Vol. 204 December 1, 2018 “Why Doctors Hate Computers”

 

Digitization promises to make medical care easier and more efficient. But are
screens coming between doctors and patients?
 – Atul Gawande

I wished I had thought of this title.
I wished I had written the article in the New Yorker that went with it. (1) But, it was written by a better writer, and a surgeon no less; a proceduralist, not a cognitive doctor like us pediatricians and internists. Atul Gawande nailed the reasons for the frustrations of most doctors in dealing with electronic medical records, including graphic points of special irritation with one specific computer behemoth, Epic.

Epic is the $100 million computer software system now in place in the Partners Health Care system serving 70,000 employees in 12 teaching hospitals with dozens of different medical/surgical specialities as well as thousands of office-based providers and their staff. In Epic I have learned the 6 different ways of using 13 different tabs or, worse still, those tiny little icons stuffed into the margin of the screen to get the information I need to see the next patient in a pediatric office. As I traverse the various and varied screens I usually am exposed to too much data and not enough information. It is clear to most of my colleagues and our staff that Epic is chiefly designed as an “optimizer of insurance reimbursement”; probably one reason that large hospital systems and their associated physician networks buy it. A recent Epic “upgrade” was so devoid of any upgrade in clinical relevance that it did nothing to dissuade our view of it as a “reimbursement optimization tool”.

One of Dr. Gawande’s insight as to why doctors have some much trouble liking the new way of computer documentation of everything is that computers do not handle “surprises” very well. In seeking a diagnosis and determining treatment, not all doctor’s questions and certainly not all patients’ answers can be accurately recorded with a simple click in a box. The computer thrives on all those clicks in all those boxes. Doctors do not. We often meander around in our conversations with a patient guided by chance comments or even subtle physical clues. If we elicit a “surprise” we can pursue it much more intelligently and enlightening than the computer can document it. In Gawande’s words computer programs are “brittle, bureaucratic, inflexible, designed for large data bases, rule-based, inflexible, and very difficult to adapt”; in short, unable to handle “surprises” easily. 

Defenders of Epic view their efforts as optimization of the medical care process – “reconfiguring various functions according to feedback from users.” An Epic VP labeled that as the “Revenge of the Ancillaries”. The “users” of an MRI or a X-ray request from a doctor are radiology techs or radiology department secretaries.  The questions they want answered may have little clinical importance but have multiplied within the computer screen requisition that now requires more data entry, more reading, and more in-the-box clicking by the doctor. Some computer programs allow the doctor to delegate ordering tasks, some don’t, and some, like Epic, allow delegating some tasks but not for others. Doctors who are now embracing the delegation of tasks by hiring nurse practitioners and physician assistants are confronting computer programs which are restricting delegation.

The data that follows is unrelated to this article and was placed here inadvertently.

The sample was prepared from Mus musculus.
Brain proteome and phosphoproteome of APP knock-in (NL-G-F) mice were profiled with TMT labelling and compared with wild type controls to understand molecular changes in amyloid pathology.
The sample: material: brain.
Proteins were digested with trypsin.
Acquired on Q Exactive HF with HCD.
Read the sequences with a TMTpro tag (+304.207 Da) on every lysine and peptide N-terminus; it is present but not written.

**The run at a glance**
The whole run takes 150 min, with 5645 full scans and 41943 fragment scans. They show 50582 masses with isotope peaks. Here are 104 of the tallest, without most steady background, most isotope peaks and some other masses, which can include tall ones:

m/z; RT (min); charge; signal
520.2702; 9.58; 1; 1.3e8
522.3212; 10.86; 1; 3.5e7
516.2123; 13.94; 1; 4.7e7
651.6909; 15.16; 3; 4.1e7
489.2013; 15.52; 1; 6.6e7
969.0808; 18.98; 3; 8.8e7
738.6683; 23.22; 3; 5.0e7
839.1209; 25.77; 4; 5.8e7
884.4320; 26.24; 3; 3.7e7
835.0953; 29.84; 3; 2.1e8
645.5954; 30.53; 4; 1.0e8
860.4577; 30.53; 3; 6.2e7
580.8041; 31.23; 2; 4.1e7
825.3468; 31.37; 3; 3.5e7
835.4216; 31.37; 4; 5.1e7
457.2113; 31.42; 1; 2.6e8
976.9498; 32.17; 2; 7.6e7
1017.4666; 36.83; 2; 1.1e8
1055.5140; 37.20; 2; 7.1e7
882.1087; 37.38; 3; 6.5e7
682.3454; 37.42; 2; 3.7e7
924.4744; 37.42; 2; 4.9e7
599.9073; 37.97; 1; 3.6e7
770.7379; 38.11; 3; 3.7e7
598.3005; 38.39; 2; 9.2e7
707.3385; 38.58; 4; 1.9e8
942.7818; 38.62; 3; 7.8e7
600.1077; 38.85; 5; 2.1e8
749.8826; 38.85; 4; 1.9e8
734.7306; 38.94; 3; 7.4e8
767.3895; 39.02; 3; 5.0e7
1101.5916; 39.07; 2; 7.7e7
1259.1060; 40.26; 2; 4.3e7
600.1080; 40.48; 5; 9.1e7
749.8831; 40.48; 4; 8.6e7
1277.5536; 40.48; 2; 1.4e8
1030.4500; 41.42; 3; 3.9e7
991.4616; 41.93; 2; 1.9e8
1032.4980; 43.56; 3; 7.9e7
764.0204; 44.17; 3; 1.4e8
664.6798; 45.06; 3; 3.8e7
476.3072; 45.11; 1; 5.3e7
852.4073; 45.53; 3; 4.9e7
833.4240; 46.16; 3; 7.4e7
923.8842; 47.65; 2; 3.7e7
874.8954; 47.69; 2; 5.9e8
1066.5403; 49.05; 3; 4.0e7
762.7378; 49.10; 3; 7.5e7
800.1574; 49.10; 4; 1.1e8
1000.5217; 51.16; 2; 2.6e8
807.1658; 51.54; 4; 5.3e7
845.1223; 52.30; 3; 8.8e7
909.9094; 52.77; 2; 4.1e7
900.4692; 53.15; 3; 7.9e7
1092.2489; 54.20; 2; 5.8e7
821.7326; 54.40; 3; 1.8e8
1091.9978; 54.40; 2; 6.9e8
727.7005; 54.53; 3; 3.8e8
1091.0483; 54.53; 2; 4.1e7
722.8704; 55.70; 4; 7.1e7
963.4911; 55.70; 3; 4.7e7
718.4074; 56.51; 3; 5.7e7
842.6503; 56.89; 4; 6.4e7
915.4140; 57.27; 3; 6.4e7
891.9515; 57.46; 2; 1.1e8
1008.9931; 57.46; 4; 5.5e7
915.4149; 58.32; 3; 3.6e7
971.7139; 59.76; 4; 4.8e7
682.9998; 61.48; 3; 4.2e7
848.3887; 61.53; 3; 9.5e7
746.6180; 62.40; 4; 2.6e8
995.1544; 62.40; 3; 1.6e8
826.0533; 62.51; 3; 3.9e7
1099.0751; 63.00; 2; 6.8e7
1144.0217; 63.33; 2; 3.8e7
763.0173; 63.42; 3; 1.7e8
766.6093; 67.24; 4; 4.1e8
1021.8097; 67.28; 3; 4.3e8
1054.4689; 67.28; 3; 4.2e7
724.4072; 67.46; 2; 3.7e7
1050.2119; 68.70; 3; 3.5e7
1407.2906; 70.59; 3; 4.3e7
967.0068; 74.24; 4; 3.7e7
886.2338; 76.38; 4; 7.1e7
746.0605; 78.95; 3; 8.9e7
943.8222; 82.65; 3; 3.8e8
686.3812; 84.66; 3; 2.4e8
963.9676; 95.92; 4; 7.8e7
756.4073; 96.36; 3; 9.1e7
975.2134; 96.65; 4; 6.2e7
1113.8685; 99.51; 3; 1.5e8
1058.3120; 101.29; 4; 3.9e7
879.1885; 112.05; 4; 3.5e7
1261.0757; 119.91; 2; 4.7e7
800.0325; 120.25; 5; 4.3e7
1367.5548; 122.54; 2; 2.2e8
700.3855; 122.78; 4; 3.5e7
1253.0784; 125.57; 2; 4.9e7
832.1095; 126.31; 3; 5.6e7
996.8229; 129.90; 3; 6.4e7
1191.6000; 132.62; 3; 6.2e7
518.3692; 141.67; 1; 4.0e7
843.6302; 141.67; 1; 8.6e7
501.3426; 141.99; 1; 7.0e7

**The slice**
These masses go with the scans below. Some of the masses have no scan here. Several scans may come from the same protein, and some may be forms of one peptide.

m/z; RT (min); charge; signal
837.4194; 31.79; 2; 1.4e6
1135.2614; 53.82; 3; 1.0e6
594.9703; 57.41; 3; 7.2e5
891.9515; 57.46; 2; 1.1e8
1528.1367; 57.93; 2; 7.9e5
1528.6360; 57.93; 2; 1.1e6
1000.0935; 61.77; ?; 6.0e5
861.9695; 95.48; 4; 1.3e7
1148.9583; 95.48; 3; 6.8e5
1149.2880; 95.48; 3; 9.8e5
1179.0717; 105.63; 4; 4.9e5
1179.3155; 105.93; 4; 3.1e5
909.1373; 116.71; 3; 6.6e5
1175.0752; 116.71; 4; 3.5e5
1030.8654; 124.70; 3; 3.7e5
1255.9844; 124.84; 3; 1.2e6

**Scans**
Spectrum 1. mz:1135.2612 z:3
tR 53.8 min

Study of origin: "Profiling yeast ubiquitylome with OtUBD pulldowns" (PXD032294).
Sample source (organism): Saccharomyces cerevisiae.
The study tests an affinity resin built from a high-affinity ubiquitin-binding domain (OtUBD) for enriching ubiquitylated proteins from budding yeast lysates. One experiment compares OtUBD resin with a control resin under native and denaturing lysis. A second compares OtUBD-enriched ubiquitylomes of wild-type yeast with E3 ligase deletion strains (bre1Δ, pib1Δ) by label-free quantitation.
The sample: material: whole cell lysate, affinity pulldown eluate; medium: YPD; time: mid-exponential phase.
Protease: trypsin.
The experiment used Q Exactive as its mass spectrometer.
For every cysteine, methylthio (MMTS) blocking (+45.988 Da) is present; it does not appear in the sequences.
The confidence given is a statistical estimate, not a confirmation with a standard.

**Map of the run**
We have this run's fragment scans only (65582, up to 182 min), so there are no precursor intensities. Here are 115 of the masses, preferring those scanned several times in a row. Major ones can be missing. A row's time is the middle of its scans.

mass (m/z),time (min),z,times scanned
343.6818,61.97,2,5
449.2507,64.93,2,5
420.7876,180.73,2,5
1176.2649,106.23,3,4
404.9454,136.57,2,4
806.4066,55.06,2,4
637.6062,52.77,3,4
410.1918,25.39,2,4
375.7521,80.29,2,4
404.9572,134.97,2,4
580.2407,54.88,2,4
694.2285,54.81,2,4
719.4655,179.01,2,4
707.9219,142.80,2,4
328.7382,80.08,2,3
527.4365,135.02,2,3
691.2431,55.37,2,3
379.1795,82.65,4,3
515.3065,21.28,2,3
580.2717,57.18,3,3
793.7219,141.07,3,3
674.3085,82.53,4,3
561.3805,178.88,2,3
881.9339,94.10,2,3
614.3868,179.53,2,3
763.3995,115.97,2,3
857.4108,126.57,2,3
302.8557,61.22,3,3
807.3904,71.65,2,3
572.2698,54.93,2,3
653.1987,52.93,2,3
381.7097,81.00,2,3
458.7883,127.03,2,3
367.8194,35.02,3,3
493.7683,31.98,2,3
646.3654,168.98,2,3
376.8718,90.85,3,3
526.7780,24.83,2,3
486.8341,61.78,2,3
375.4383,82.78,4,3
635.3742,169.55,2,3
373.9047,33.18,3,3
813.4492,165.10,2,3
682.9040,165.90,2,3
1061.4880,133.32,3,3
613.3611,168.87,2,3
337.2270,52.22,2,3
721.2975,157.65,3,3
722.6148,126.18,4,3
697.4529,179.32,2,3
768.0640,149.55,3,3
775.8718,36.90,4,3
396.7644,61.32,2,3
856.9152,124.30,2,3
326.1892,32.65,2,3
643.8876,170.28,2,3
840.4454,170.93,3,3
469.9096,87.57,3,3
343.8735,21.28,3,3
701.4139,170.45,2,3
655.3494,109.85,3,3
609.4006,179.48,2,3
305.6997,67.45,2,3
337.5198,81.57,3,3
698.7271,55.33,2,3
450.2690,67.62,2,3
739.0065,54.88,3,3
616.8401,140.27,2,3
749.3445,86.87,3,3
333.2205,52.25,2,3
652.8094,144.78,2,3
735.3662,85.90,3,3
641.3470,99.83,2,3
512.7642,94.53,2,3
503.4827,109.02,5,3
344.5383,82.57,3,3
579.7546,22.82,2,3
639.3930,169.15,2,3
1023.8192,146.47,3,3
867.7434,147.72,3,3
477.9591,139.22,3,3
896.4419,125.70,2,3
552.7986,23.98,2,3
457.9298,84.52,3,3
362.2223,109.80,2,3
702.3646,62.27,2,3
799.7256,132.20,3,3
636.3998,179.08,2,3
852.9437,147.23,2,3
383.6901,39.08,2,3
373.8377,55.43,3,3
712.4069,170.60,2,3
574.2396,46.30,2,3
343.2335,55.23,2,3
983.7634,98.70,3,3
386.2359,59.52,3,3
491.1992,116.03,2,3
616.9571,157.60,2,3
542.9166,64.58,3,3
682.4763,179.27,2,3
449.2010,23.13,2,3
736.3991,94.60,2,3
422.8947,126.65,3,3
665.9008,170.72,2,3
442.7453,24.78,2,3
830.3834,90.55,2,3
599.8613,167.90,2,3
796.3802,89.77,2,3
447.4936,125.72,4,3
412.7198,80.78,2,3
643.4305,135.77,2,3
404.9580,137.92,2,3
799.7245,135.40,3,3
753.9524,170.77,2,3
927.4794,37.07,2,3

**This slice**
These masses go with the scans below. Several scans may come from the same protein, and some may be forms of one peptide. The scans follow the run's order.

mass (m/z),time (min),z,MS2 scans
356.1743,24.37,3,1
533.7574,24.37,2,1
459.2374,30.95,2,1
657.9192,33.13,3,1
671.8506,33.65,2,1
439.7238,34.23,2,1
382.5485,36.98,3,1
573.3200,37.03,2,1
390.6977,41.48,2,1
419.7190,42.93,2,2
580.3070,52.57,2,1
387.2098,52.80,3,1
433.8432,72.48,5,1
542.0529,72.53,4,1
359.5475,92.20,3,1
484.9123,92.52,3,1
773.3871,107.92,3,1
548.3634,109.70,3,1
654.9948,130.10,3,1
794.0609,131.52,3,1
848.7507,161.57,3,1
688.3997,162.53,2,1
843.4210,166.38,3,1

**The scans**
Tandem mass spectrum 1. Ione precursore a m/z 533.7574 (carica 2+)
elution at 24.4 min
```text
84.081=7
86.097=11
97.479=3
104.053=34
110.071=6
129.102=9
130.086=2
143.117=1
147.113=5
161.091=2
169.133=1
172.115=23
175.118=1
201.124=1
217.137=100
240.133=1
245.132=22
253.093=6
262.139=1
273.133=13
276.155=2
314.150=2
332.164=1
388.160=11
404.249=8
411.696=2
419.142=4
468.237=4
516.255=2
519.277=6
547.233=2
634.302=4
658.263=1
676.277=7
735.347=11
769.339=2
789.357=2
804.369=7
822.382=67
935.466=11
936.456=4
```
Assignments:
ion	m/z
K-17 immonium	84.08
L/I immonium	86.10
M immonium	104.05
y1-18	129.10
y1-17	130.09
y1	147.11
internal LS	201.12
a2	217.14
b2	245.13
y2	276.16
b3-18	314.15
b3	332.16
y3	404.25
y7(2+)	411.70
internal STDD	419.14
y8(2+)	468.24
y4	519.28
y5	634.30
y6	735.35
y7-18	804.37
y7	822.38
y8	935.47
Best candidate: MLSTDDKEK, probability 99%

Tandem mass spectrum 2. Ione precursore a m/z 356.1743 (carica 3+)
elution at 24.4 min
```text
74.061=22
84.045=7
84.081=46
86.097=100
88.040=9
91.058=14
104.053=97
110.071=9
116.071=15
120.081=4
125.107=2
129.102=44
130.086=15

Studies have documented that doctors spend two hours in front of a computer for every one hour in front of a patient. In response a new “delegated person”, a medical scribe, has been hired by some doctors. A medical scribe is a non-physician that observes the doctor-patient visit and enters information into the computer freeing the doctor up to maximize the face-to-face patient interaction. (In Quality Management, aka Quality Assurance or Performance Improvement, we call this a “work around” – a human adaptation to bypass a problem in a operating system.)

The Clinical Director of the Partners Epic system defends its as being “for the patients, not the doctors.” Patients gain more access to their medical records like their lab test results, their medications, summary of their visits, and increased opportunity for communication with their physicians. Patient access to their medical record is via a “patient portal”; often touted as a successful way to build a practice and be a modern practitioner. Unfortunately the patient portal has not been the slam dunk it was expected to be. It certainly has not been in our pediatric practice. “Why Are Patient Portals Such Duds?” and other recent reviews describe some of both doctor and patient barriers to their adoption.

The Clinical Director of Partners Epic takes the long view that patients will eventually use the EMR as currently hoped and hyped. We shall see, and in the meantime I hope that fewer practicing primary care doctors experience “burn out” and that fewer new medical school graduates shun primary care practice.

References:
1. New Yorker Magazine, November 12, 2018, Atul Gawande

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